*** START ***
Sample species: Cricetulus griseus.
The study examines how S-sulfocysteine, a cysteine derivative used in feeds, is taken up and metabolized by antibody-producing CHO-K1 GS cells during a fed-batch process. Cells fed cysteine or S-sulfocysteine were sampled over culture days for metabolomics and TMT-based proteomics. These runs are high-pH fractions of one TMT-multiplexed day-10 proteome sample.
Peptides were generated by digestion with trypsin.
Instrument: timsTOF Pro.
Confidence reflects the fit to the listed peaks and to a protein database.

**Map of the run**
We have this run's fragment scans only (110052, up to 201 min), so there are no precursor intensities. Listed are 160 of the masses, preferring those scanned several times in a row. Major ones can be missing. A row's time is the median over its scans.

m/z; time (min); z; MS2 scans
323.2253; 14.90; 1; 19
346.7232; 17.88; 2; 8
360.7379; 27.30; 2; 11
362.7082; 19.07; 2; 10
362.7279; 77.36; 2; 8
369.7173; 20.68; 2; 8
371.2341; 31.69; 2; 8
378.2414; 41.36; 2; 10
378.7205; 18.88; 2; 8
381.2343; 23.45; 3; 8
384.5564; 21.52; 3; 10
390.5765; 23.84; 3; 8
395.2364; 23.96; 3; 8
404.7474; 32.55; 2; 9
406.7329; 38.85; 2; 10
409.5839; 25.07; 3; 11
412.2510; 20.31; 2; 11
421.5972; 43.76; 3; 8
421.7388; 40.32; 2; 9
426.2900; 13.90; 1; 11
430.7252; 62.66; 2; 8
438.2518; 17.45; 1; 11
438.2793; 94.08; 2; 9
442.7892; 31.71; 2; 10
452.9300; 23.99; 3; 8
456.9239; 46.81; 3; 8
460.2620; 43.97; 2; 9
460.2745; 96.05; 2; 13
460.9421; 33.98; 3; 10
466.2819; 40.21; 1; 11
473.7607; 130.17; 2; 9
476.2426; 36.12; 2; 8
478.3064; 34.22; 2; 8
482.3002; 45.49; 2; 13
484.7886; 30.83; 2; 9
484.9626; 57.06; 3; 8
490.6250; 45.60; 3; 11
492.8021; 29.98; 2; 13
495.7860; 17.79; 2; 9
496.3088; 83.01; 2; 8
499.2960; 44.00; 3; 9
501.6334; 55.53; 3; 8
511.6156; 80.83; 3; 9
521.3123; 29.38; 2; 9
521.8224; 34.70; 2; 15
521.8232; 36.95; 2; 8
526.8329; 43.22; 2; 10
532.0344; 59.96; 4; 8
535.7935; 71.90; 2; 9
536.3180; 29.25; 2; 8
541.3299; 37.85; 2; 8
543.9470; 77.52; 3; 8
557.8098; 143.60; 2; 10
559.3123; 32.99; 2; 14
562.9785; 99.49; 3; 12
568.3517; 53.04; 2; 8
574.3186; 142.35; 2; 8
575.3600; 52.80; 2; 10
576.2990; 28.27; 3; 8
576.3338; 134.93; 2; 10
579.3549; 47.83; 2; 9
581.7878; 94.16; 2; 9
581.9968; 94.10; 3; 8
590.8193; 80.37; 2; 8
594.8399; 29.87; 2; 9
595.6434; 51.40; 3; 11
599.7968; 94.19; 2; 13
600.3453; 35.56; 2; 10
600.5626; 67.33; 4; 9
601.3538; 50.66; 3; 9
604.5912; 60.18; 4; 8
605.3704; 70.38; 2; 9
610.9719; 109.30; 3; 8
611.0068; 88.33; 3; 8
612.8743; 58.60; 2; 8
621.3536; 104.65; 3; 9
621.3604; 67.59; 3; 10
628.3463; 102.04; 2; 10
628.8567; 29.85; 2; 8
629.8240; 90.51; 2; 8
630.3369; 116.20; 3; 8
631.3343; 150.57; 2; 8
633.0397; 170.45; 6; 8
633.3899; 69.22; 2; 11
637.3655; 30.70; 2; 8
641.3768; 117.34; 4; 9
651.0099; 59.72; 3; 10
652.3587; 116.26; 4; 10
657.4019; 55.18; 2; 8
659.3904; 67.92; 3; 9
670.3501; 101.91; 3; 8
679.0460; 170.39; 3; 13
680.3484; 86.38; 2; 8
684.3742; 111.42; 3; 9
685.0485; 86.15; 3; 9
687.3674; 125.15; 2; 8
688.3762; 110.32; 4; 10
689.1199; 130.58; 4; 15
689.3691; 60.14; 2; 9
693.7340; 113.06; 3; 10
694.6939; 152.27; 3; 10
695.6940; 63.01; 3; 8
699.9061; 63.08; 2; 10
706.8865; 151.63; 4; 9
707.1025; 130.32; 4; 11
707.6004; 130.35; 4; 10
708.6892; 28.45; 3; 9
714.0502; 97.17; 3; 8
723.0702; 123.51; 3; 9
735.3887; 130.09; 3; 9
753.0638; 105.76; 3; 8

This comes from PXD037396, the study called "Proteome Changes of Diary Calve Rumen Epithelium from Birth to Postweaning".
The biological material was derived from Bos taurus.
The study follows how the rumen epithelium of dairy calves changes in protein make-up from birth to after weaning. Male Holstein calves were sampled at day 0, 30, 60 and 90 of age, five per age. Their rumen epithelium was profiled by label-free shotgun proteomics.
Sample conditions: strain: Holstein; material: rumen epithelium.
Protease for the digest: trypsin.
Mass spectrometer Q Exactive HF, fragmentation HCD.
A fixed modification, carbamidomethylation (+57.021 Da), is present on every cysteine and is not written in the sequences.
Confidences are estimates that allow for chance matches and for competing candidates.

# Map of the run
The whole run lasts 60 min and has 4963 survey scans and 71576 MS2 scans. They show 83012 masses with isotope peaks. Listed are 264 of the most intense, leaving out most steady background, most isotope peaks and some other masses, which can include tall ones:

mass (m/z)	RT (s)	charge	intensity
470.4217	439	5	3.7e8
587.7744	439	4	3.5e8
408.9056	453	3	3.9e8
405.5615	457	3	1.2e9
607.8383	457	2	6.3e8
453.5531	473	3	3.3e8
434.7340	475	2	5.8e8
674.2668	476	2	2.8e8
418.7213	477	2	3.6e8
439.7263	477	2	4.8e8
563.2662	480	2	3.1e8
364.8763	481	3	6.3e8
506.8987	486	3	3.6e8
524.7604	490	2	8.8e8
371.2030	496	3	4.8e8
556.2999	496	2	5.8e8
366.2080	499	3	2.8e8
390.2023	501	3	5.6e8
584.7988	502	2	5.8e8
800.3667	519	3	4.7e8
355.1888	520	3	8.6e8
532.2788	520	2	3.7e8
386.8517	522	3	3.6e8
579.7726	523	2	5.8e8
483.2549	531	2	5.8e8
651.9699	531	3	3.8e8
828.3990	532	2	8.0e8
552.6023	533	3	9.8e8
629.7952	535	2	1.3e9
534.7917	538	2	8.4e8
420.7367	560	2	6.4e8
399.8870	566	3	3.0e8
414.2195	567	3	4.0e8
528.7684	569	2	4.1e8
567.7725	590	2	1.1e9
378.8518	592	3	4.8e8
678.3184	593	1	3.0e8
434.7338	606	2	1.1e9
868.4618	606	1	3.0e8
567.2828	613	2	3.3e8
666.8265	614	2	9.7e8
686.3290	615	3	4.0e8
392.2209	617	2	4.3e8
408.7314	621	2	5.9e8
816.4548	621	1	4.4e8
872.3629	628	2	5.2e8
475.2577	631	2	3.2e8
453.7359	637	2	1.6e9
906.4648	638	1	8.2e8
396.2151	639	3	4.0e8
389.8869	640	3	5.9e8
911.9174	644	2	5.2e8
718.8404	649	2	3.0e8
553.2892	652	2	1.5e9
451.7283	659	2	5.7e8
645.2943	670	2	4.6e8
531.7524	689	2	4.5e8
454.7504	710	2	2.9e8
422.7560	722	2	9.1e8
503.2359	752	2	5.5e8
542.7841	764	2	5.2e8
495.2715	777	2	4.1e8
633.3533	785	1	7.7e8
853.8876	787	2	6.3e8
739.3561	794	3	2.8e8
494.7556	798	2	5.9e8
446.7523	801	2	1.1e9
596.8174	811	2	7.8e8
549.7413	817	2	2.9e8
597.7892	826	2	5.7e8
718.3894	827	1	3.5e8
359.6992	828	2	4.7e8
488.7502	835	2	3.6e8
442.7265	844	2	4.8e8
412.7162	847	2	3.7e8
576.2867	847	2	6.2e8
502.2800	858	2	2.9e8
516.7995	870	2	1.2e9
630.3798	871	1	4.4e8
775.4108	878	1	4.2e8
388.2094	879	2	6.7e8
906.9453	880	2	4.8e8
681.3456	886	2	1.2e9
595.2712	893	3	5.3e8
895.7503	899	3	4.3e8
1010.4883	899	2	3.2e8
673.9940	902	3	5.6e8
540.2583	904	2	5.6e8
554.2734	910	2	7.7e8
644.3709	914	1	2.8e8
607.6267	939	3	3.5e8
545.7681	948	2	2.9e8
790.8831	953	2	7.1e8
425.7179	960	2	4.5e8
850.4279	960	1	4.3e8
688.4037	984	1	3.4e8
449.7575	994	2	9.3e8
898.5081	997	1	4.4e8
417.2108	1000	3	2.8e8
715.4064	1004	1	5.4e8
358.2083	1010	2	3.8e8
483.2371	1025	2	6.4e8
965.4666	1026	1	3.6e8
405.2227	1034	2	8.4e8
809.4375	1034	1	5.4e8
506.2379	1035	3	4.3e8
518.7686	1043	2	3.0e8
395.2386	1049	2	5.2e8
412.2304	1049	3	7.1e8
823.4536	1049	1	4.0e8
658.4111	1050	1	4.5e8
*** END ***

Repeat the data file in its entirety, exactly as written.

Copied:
Sample species: Cricetulus griseus.
The study examines how S-sulfocysteine, a cysteine derivative used in feeds, is taken up and metabolized by antibody-producing CHO-K1 GS cells during a fed-batch process. Cells fed cysteine or S-sulfocysteine were sampled over culture days for metabolomics and TMT-based proteomics. These runs are high-pH fractions of one TMT-multiplexed day-10 proteome sample.
Peptides were generated by digestion with trypsin.
Instrument: timsTOF Pro.
Confidence reflects the fit to the listed peaks and to a protein database.

**Map of the run**
We have this run's fragment scans only (110052, up to 201 min), so there are no precursor intensities. Listed are 160 of the masses, preferring those scanned several times in a row. Major ones can be missing. A row's time is the median over its scans.

m/z; time (min); z; MS2 scans
323.2253; 14.90; 1; 19
346.7232; 17.88; 2; 8
360.7379; 27.30; 2; 11
362.7082; 19.07; 2; 10
362.7279; 77.36; 2; 8
369.7173; 20.68; 2; 8
371.2341; 31.69; 2; 8
378.2414; 41.36; 2; 10
378.7205; 18.88; 2; 8
381.2343; 23.45; 3; 8
384.5564; 21.52; 3; 10
390.5765; 23.84; 3; 8
395.2364; 23.96; 3; 8
404.7474; 32.55; 2; 9
406.7329; 38.85; 2; 10
409.5839; 25.07; 3; 11
412.2510; 20.31; 2; 11
421.5972; 43.76; 3; 8
421.7388; 40.32; 2; 9
426.2900; 13.90; 1; 11
430.7252; 62.66; 2; 8
438.2518; 17.45; 1; 11
438.2793; 94.08; 2; 9
442.7892; 31.71; 2; 10
452.9300; 23.99; 3; 8
456.9239; 46.81; 3; 8
460.2620; 43.97; 2; 9
460.2745; 96.05; 2; 13
460.9421; 33.98; 3; 10
466.2819; 40.21; 1; 11
473.7607; 130.17; 2; 9
476.2426; 36.12; 2; 8
478.3064; 34.22; 2; 8
482.3002; 45.49; 2; 13
484.7886; 30.83; 2; 9
484.9626; 57.06; 3; 8
490.6250; 45.60; 3; 11
492.8021; 29.98; 2; 13
495.7860; 17.79; 2; 9
496.3088; 83.01; 2; 8
499.2960; 44.00; 3; 9
501.6334; 55.53; 3; 8
511.6156; 80.83; 3; 9
521.3123; 29.38; 2; 9
521.8224; 34.70; 2; 15
521.8232; 36.95; 2; 8
526.8329; 43.22; 2; 10
532.0344; 59.96; 4; 8
535.7935; 71.90; 2; 9
536.3180; 29.25; 2; 8
541.3299; 37.85; 2; 8
543.9470; 77.52; 3; 8
557.8098; 143.60; 2; 10
559.3123; 32.99; 2; 14
562.9785; 99.49; 3; 12
568.3517; 53.04; 2; 8
574.3186; 142.35; 2; 8
575.3600; 52.80; 2; 10
576.2990; 28.27; 3; 8
576.3338; 134.93; 2; 10
579.3549; 47.83; 2; 9
581.7878; 94.16; 2; 9
581.9968; 94.10; 3; 8
590.8193; 80.37; 2; 8
594.8399; 29.87; 2; 9
595.6434; 51.40; 3; 11
599.7968; 94.19; 2; 13
600.3453; 35.56; 2; 10
600.5626; 67.33; 4; 9
601.3538; 50.66; 3; 9
604.5912; 60.18; 4; 8
605.3704; 70.38; 2; 9
610.9719; 109.30; 3; 8
611.0068; 88.33; 3; 8
612.8743; 58.60; 2; 8
621.3536; 104.65; 3; 9
621.3604; 67.59; 3; 10
628.3463; 102.04; 2; 10
628.8567; 29.85; 2; 8
629.8240; 90.51; 2; 8
630.3369; 116.20; 3; 8
631.3343; 150.57; 2; 8
633.0397; 170.45; 6; 8
633.3899; 69.22; 2; 11
637.3655; 30.70; 2; 8
641.3768; 117.34; 4; 9
651.0099; 59.72; 3; 10
652.3587; 116.26; 4; 10
657.4019; 55.18; 2; 8
659.3904; 67.92; 3; 9
670.3501; 101.91; 3; 8
679.0460; 170.39; 3; 13
680.3484; 86.38; 2; 8
684.3742; 111.42; 3; 9
685.0485; 86.15; 3; 9
687.3674; 125.15; 2; 8
688.3762; 110.32; 4; 10
689.1199; 130.58; 4; 15
689.3691; 60.14; 2; 9
693.7340; 113.06; 3; 10
694.6939; 152.27; 3; 10
695.6940; 63.01; 3; 8
699.9061; 63.08; 2; 10
706.8865; 151.63; 4; 9
707.1025; 130.32; 4; 11
707.6004; 130.35; 4; 10
708.6892; 28.45; 3; 9
714.0502; 97.17; 3; 8
723.0702; 123.51; 3; 9
735.3887; 130.09; 3; 9
753.0638; 105.76; 3; 8

This comes from PXD037396, the study called "Proteome Changes of Diary Calve Rumen Epithelium from Birth to Postweaning".
The biological material was derived from Bos taurus.
The study follows how the rumen epithelium of dairy calves changes in protein make-up from birth to after weaning. Male Holstein calves were sampled at day 0, 30, 60 and 90 of age, five per age. Their rumen epithelium was profiled by label-free shotgun proteomics.
Sample conditions: strain: Holstein; material: rumen epithelium.
Protease for the digest: trypsin.
Mass spectrometer Q Exactive HF, fragmentation HCD.
A fixed modification, carbamidomethylation (+57.021 Da), is present on every cysteine and is not written in the sequences.
Confidences are estimates that allow for chance matches and for competing candidates.

# Map of the run
The whole run lasts 60 min and has 4963 survey scans and 71576 MS2 scans. They show 83012 masses with isotope peaks. Listed are 264 of the most intense, leaving out most steady background, most isotope peaks and some other masses, which can include tall ones:

mass (m/z)	RT (s)	charge	intensity
470.4217	439	5	3.7e8
587.7744	439	4	3.5e8
408.9056	453	3	3.9e8
405.5615	457	3	1.2e9
607.8383	457	2	6.3e8
453.5531	473	3	3.3e8
434.7340	475	2	5.8e8
674.2668	476	2	2.8e8
418.7213	477	2	3.6e8
439.7263	477	2	4.8e8
563.2662	480	2	3.1e8
364.8763	481	3	6.3e8
506.8987	486	3	3.6e8
524.7604	490	2	8.8e8
371.2030	496	3	4.8e8
556.2999	496	2	5.8e8
366.2080	499	3	2.8e8
390.2023	501	3	5.6e8
584.7988	502	2	5.8e8
800.3667	519	3	4.7e8
355.1888	520	3	8.6e8
532.2788	520	2	3.7e8
386.8517	522	3	3.6e8
579.7726	523	2	5.8e8
483.2549	531	2	5.8e8
651.9699	531	3	3.8e8
828.3990	532	2	8.0e8
552.6023	533	3	9.8e8
629.7952	535	2	1.3e9
534.7917	538	2	8.4e8
420.7367	560	2	6.4e8
399.8870	566	3	3.0e8
414.2195	567	3	4.0e8
528.7684	569	2	4.1e8
567.7725	590	2	1.1e9
378.8518	592	3	4.8e8
678.3184	593	1	3.0e8
434.7338	606	2	1.1e9
868.4618	606	1	3.0e8
567.2828	613	2	3.3e8
666.8265	614	2	9.7e8
686.3290	615	3	4.0e8
392.2209	617	2	4.3e8
408.7314	621	2	5.9e8
816.4548	621	1	4.4e8
872.3629	628	2	5.2e8
475.2577	631	2	3.2e8
453.7359	637	2	1.6e9
906.4648	638	1	8.2e8
396.2151	639	3	4.0e8
389.8869	640	3	5.9e8
911.9174	644	2	5.2e8
718.8404	649	2	3.0e8
553.2892	652	2	1.5e9
451.7283	659	2	5.7e8
645.2943	670	2	4.6e8
531.7524	689	2	4.5e8
454.7504	710	2	2.9e8
422.7560	722	2	9.1e8
503.2359	752	2	5.5e8
542.7841	764	2	5.2e8
495.2715	777	2	4.1e8
633.3533	785	1	7.7e8
853.8876	787	2	6.3e8
739.3561	794	3	2.8e8
494.7556	798	2	5.9e8
446.7523	801	2	1.1e9
596.8174	811	2	7.8e8
549.7413	817	2	2.9e8
597.7892	826	2	5.7e8
718.3894	827	1	3.5e8
359.6992	828	2	4.7e8
488.7502	835	2	3.6e8
442.7265	844	2	4.8e8
412.7162	847	2	3.7e8
576.2867	847	2	6.2e8
502.2800	858	2	2.9e8
516.7995	870	2	1.2e9
630.3798	871	1	4.4e8
775.4108	878	1	4.2e8
388.2094	879	2	6.7e8
906.9453	880	2	4.8e8
681.3456	886	2	1.2e9
595.2712	893	3	5.3e8
895.7503	899	3	4.3e8
1010.4883	899	2	3.2e8
673.9940	902	3	5.6e8
540.2583	904	2	5.6e8
554.2734	910	2	7.7e8
644.3709	914	1	2.8e8
607.6267	939	3	3.5e8
545.7681	948	2	2.9e8
790.8831	953	2	7.1e8
425.7179	960	2	4.5e8
850.4279	960	1	4.3e8
688.4037	984	1	3.4e8
449.7575	994	2	9.3e8
898.5081	997	1	4.4e8
417.2108	1000	3	2.8e8
715.4064	1004	1	5.4e8
358.2083	1010	2	3.8e8
483.2371	1025	2	6.4e8
965.4666	1026	1	3.6e8
405.2227	1034	2	8.4e8
809.4375	1034	1	5.4e8
506.2379	1035	3	4.3e8
518.7686	1043	2	3.0e8
395.2386	1049	2	5.2e8
412.2304	1049	3	7.1e8
823.4536	1049	1	4.0e8
658.4111	1050	1	4.5e8